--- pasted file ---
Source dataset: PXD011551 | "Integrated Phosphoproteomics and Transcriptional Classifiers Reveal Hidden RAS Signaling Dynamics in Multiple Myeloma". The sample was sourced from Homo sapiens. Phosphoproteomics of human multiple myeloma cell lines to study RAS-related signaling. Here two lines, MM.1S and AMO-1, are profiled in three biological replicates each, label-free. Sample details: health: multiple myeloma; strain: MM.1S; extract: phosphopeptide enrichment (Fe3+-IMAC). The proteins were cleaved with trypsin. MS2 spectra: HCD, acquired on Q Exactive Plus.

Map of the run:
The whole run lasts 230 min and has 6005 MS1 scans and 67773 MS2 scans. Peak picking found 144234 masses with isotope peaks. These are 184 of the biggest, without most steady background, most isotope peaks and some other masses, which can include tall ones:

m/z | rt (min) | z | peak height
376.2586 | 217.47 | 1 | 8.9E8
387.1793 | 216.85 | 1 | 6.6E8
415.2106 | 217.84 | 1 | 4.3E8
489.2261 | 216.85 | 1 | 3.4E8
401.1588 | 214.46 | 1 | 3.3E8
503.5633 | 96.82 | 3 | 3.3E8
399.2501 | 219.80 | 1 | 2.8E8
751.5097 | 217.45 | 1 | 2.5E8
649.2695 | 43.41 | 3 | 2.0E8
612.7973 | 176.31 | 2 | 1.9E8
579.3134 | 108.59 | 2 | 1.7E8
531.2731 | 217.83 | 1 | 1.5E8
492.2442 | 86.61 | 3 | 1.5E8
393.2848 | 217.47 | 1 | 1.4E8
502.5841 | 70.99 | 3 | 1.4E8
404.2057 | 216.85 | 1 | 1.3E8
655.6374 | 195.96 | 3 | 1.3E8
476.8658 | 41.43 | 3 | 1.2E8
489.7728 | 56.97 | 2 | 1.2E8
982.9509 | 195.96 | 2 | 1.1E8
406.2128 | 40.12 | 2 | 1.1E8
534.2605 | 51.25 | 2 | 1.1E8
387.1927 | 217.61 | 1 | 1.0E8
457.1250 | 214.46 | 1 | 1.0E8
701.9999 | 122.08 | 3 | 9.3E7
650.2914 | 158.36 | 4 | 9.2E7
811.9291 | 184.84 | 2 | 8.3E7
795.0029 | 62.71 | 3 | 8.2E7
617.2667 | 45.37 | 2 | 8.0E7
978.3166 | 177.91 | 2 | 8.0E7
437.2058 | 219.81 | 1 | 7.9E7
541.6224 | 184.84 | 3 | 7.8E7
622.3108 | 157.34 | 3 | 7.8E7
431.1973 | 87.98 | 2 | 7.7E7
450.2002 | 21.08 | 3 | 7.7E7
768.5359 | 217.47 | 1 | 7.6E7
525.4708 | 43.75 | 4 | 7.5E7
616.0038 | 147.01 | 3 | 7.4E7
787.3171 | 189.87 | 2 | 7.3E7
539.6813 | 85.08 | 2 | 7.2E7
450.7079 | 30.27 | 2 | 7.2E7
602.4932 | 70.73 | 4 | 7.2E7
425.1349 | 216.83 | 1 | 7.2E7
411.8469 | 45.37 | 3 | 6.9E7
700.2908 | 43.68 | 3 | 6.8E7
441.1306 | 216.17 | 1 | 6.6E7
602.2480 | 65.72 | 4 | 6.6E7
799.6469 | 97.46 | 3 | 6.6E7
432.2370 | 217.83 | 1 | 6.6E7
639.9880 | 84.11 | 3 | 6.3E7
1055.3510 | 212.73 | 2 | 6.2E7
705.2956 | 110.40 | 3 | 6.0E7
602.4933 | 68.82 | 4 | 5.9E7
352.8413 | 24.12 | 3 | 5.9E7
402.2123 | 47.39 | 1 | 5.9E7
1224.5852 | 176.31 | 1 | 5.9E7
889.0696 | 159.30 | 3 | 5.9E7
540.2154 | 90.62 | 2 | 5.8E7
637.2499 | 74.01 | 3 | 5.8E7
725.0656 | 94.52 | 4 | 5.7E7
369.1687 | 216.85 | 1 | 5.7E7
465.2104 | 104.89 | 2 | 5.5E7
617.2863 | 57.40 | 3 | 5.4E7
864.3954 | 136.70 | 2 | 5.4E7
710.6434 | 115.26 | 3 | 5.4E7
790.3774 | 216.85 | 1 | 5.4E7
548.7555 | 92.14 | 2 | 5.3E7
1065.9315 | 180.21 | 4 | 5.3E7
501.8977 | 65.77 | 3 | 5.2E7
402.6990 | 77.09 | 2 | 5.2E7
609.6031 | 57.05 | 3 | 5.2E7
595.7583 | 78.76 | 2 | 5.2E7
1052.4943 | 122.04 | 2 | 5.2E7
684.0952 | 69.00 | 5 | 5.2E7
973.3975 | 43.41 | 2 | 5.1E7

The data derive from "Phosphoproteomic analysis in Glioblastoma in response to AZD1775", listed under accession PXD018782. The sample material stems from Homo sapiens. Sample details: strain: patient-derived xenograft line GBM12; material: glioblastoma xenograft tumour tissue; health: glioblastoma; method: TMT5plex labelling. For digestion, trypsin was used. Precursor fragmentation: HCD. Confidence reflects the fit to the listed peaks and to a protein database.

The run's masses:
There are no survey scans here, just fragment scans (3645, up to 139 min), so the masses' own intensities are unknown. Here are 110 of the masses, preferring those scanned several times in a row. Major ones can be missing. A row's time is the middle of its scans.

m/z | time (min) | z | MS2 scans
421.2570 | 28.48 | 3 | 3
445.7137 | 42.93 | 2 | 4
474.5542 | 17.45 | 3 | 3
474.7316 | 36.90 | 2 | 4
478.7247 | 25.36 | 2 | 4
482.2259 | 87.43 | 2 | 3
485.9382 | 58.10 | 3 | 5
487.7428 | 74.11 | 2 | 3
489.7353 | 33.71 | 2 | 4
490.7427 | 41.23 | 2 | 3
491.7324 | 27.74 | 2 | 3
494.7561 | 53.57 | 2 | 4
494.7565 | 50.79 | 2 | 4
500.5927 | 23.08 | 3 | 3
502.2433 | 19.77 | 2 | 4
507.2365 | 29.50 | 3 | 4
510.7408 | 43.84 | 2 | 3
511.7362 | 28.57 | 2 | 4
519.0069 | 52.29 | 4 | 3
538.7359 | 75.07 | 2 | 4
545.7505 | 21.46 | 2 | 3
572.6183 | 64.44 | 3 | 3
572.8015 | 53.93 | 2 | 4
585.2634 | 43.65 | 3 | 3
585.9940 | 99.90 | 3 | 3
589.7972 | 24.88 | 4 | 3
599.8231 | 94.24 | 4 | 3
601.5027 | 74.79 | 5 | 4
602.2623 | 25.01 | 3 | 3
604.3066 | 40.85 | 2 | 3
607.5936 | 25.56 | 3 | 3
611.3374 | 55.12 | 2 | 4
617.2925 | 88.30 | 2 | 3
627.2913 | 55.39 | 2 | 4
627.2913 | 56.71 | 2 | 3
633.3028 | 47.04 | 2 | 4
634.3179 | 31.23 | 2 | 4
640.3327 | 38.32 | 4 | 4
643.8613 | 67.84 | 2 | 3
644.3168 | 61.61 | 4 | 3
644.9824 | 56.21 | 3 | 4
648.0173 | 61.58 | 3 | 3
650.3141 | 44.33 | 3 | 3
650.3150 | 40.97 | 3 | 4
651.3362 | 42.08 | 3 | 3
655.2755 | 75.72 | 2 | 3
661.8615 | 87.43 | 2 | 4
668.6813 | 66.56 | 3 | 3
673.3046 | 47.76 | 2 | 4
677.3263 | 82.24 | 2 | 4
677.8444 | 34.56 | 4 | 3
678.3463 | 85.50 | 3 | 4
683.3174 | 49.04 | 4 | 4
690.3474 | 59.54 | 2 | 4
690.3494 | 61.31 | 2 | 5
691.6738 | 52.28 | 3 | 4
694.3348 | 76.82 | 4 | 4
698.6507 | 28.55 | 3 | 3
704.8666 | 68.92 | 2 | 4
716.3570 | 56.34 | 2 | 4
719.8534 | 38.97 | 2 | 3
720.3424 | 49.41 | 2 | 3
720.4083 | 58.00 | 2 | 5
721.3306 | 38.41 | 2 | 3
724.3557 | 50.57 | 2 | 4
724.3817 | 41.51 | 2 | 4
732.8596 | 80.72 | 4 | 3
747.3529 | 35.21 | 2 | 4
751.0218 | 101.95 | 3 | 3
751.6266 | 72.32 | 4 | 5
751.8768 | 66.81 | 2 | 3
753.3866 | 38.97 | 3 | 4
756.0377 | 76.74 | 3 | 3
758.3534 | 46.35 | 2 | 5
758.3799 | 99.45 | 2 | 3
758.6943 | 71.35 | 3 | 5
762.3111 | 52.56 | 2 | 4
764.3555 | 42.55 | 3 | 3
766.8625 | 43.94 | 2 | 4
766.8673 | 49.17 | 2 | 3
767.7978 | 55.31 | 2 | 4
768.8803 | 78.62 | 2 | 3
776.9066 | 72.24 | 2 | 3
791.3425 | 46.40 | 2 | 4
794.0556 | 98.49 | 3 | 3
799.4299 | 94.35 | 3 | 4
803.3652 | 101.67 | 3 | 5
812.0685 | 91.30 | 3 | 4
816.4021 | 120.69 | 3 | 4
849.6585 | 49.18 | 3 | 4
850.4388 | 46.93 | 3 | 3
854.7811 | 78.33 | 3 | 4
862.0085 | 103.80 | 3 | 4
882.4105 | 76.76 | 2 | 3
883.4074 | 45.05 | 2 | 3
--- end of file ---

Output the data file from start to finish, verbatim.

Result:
Source dataset: PXD011551 | "Integrated Phosphoproteomics and Transcriptional Classifiers Reveal Hidden RAS Signaling Dynamics in Multiple Myeloma". The sample was sourced from Homo sapiens. Phosphoproteomics of human multiple myeloma cell lines to study RAS-related signaling. Here two lines, MM.1S and AMO-1, are profiled in three biological replicates each, label-free. Sample details: health: multiple myeloma; strain: MM.1S; extract: phosphopeptide enrichment (Fe3+-IMAC). The proteins were cleaved with trypsin. MS2 spectra: HCD, acquired on Q Exactive Plus.

Map of the run:
The whole run lasts 230 min and has 6005 MS1 scans and 67773 MS2 scans. Peak picking found 144234 masses with isotope peaks. These are 184 of the biggest, without most steady background, most isotope peaks and some other masses, which can include tall ones:

m/z | rt (min) | z | peak height
376.2586 | 217.47 | 1 | 8.9E8
387.1793 | 216.85 | 1 | 6.6E8
415.2106 | 217.84 | 1 | 4.3E8
489.2261 | 216.85 | 1 | 3.4E8
401.1588 | 214.46 | 1 | 3.3E8
503.5633 | 96.82 | 3 | 3.3E8
399.2501 | 219.80 | 1 | 2.8E8
751.5097 | 217.45 | 1 | 2.5E8
649.2695 | 43.41 | 3 | 2.0E8
612.7973 | 176.31 | 2 | 1.9E8
579.3134 | 108.59 | 2 | 1.7E8
531.2731 | 217.83 | 1 | 1.5E8
492.2442 | 86.61 | 3 | 1.5E8
393.2848 | 217.47 | 1 | 1.4E8
502.5841 | 70.99 | 3 | 1.4E8
404.2057 | 216.85 | 1 | 1.3E8
655.6374 | 195.96 | 3 | 1.3E8
476.8658 | 41.43 | 3 | 1.2E8
489.7728 | 56.97 | 2 | 1.2E8
982.9509 | 195.96 | 2 | 1.1E8
406.2128 | 40.12 | 2 | 1.1E8
534.2605 | 51.25 | 2 | 1.1E8
387.1927 | 217.61 | 1 | 1.0E8
457.1250 | 214.46 | 1 | 1.0E8
701.9999 | 122.08 | 3 | 9.3E7
650.2914 | 158.36 | 4 | 9.2E7
811.9291 | 184.84 | 2 | 8.3E7
795.0029 | 62.71 | 3 | 8.2E7
617.2667 | 45.37 | 2 | 8.0E7
978.3166 | 177.91 | 2 | 8.0E7
437.2058 | 219.81 | 1 | 7.9E7
541.6224 | 184.84 | 3 | 7.8E7
622.3108 | 157.34 | 3 | 7.8E7
431.1973 | 87.98 | 2 | 7.7E7
450.2002 | 21.08 | 3 | 7.7E7
768.5359 | 217.47 | 1 | 7.6E7
525.4708 | 43.75 | 4 | 7.5E7
616.0038 | 147.01 | 3 | 7.4E7
787.3171 | 189.87 | 2 | 7.3E7
539.6813 | 85.08 | 2 | 7.2E7
450.7079 | 30.27 | 2 | 7.2E7
602.4932 | 70.73 | 4 | 7.2E7
425.1349 | 216.83 | 1 | 7.2E7
411.8469 | 45.37 | 3 | 6.9E7
700.2908 | 43.68 | 3 | 6.8E7
441.1306 | 216.17 | 1 | 6.6E7
602.2480 | 65.72 | 4 | 6.6E7
799.6469 | 97.46 | 3 | 6.6E7
432.2370 | 217.83 | 1 | 6.6E7
639.9880 | 84.11 | 3 | 6.3E7
1055.3510 | 212.73 | 2 | 6.2E7
705.2956 | 110.40 | 3 | 6.0E7
602.4933 | 68.82 | 4 | 5.9E7
352.8413 | 24.12 | 3 | 5.9E7
402.2123 | 47.39 | 1 | 5.9E7
1224.5852 | 176.31 | 1 | 5.9E7
889.0696 | 159.30 | 3 | 5.9E7
540.2154 | 90.62 | 2 | 5.8E7
637.2499 | 74.01 | 3 | 5.8E7
725.0656 | 94.52 | 4 | 5.7E7
369.1687 | 216.85 | 1 | 5.7E7
465.2104 | 104.89 | 2 | 5.5E7
617.2863 | 57.40 | 3 | 5.4E7
864.3954 | 136.70 | 2 | 5.4E7
710.6434 | 115.26 | 3 | 5.4E7
790.3774 | 216.85 | 1 | 5.4E7
548.7555 | 92.14 | 2 | 5.3E7
1065.9315 | 180.21 | 4 | 5.3E7
501.8977 | 65.77 | 3 | 5.2E7
402.6990 | 77.09 | 2 | 5.2E7
609.6031 | 57.05 | 3 | 5.2E7
595.7583 | 78.76 | 2 | 5.2E7
1052.4943 | 122.04 | 2 | 5.2E7
684.0952 | 69.00 | 5 | 5.2E7
973.3975 | 43.41 | 2 | 5.1E7

The data derive from "Phosphoproteomic analysis in Glioblastoma in response to AZD1775", listed under accession PXD018782. The sample material stems from Homo sapiens. Sample details: strain: patient-derived xenograft line GBM12; material: glioblastoma xenograft tumour tissue; health: glioblastoma; method: TMT5plex labelling. For digestion, trypsin was used. Precursor fragmentation: HCD. Confidence reflects the fit to the listed peaks and to a protein database.

The run's masses:
There are no survey scans here, just fragment scans (3645, up to 139 min), so the masses' own intensities are unknown. Here are 110 of the masses, preferring those scanned several times in a row. Major ones can be missing. A row's time is the middle of its scans.

m/z | time (min) | z | MS2 scans
421.2570 | 28.48 | 3 | 3
445.7137 | 42.93 | 2 | 4
474.5542 | 17.45 | 3 | 3
474.7316 | 36.90 | 2 | 4
478.7247 | 25.36 | 2 | 4
482.2259 | 87.43 | 2 | 3
485.9382 | 58.10 | 3 | 5
487.7428 | 74.11 | 2 | 3
489.7353 | 33.71 | 2 | 4
490.7427 | 41.23 | 2 | 3
491.7324 | 27.74 | 2 | 3
494.7561 | 53.57 | 2 | 4
494.7565 | 50.79 | 2 | 4
500.5927 | 23.08 | 3 | 3
502.2433 | 19.77 | 2 | 4
507.2365 | 29.50 | 3 | 4
510.7408 | 43.84 | 2 | 3
511.7362 | 28.57 | 2 | 4
519.0069 | 52.29 | 4 | 3
538.7359 | 75.07 | 2 | 4
545.7505 | 21.46 | 2 | 3
572.6183 | 64.44 | 3 | 3
572.8015 | 53.93 | 2 | 4
585.2634 | 43.65 | 3 | 3
585.9940 | 99.90 | 3 | 3
589.7972 | 24.88 | 4 | 3
599.8231 | 94.24 | 4 | 3
601.5027 | 74.79 | 5 | 4
602.2623 | 25.01 | 3 | 3
604.3066 | 40.85 | 2 | 3
607.5936 | 25.56 | 3 | 3
611.3374 | 55.12 | 2 | 4
617.2925 | 88.30 | 2 | 3
627.2913 | 55.39 | 2 | 4
627.2913 | 56.71 | 2 | 3
633.3028 | 47.04 | 2 | 4
634.3179 | 31.23 | 2 | 4
640.3327 | 38.32 | 4 | 4
643.8613 | 67.84 | 2 | 3
644.3168 | 61.61 | 4 | 3
644.9824 | 56.21 | 3 | 4
648.0173 | 61.58 | 3 | 3
650.3141 | 44.33 | 3 | 3
650.3150 | 40.97 | 3 | 4
651.3362 | 42.08 | 3 | 3
655.2755 | 75.72 | 2 | 3
661.8615 | 87.43 | 2 | 4
668.6813 | 66.56 | 3 | 3
673.3046 | 47.76 | 2 | 4
677.3263 | 82.24 | 2 | 4
677.8444 | 34.56 | 4 | 3
678.3463 | 85.50 | 3 | 4
683.3174 | 49.04 | 4 | 4
690.3474 | 59.54 | 2 | 4
690.3494 | 61.31 | 2 | 5
691.6738 | 52.28 | 3 | 4
694.3348 | 76.82 | 4 | 4
698.6507 | 28.55 | 3 | 3
704.8666 | 68.92 | 2 | 4
716.3570 | 56.34 | 2 | 4
719.8534 | 38.97 | 2 | 3
720.3424 | 49.41 | 2 | 3
720.4083 | 58.00 | 2 | 5
721.3306 | 38.41 | 2 | 3
724.3557 | 50.57 | 2 | 4
724.3817 | 41.51 | 2 | 4
732.8596 | 80.72 | 4 | 3
747.3529 | 35.21 | 2 | 4
751.0218 | 101.95 | 3 | 3
751.6266 | 72.32 | 4 | 5
751.8768 | 66.81 | 2 | 3
753.3866 | 38.97 | 3 | 4
756.0377 | 76.74 | 3 | 3
758.3534 | 46.35 | 2 | 5
758.3799 | 99.45 | 2 | 3
758.6943 | 71.35 | 3 | 5
762.3111 | 52.56 | 2 | 4
764.3555 | 42.55 | 3 | 3
766.8625 | 43.94 | 2 | 4
766.8673 | 49.17 | 2 | 3
767.7978 | 55.31 | 2 | 4
768.8803 | 78.62 | 2 | 3
776.9066 | 72.24 | 2 | 3
791.3425 | 46.40 | 2 | 4
794.0556 | 98.49 | 3 | 3
799.4299 | 94.35 | 3 | 4
803.3652 | 101.67 | 3 | 5
812.0685 | 91.30 | 3 | 4
816.4021 | 120.69 | 3 | 4
849.6585 | 49.18 | 3 | 4
850.4388 | 46.93 | 3 | 3
854.7811 | 78.33 | 3 | 4
862.0085 | 103.80 | 3 | 4
882.4105 | 76.76 | 2 | 3
883.4074 | 45.05 | 2 | 3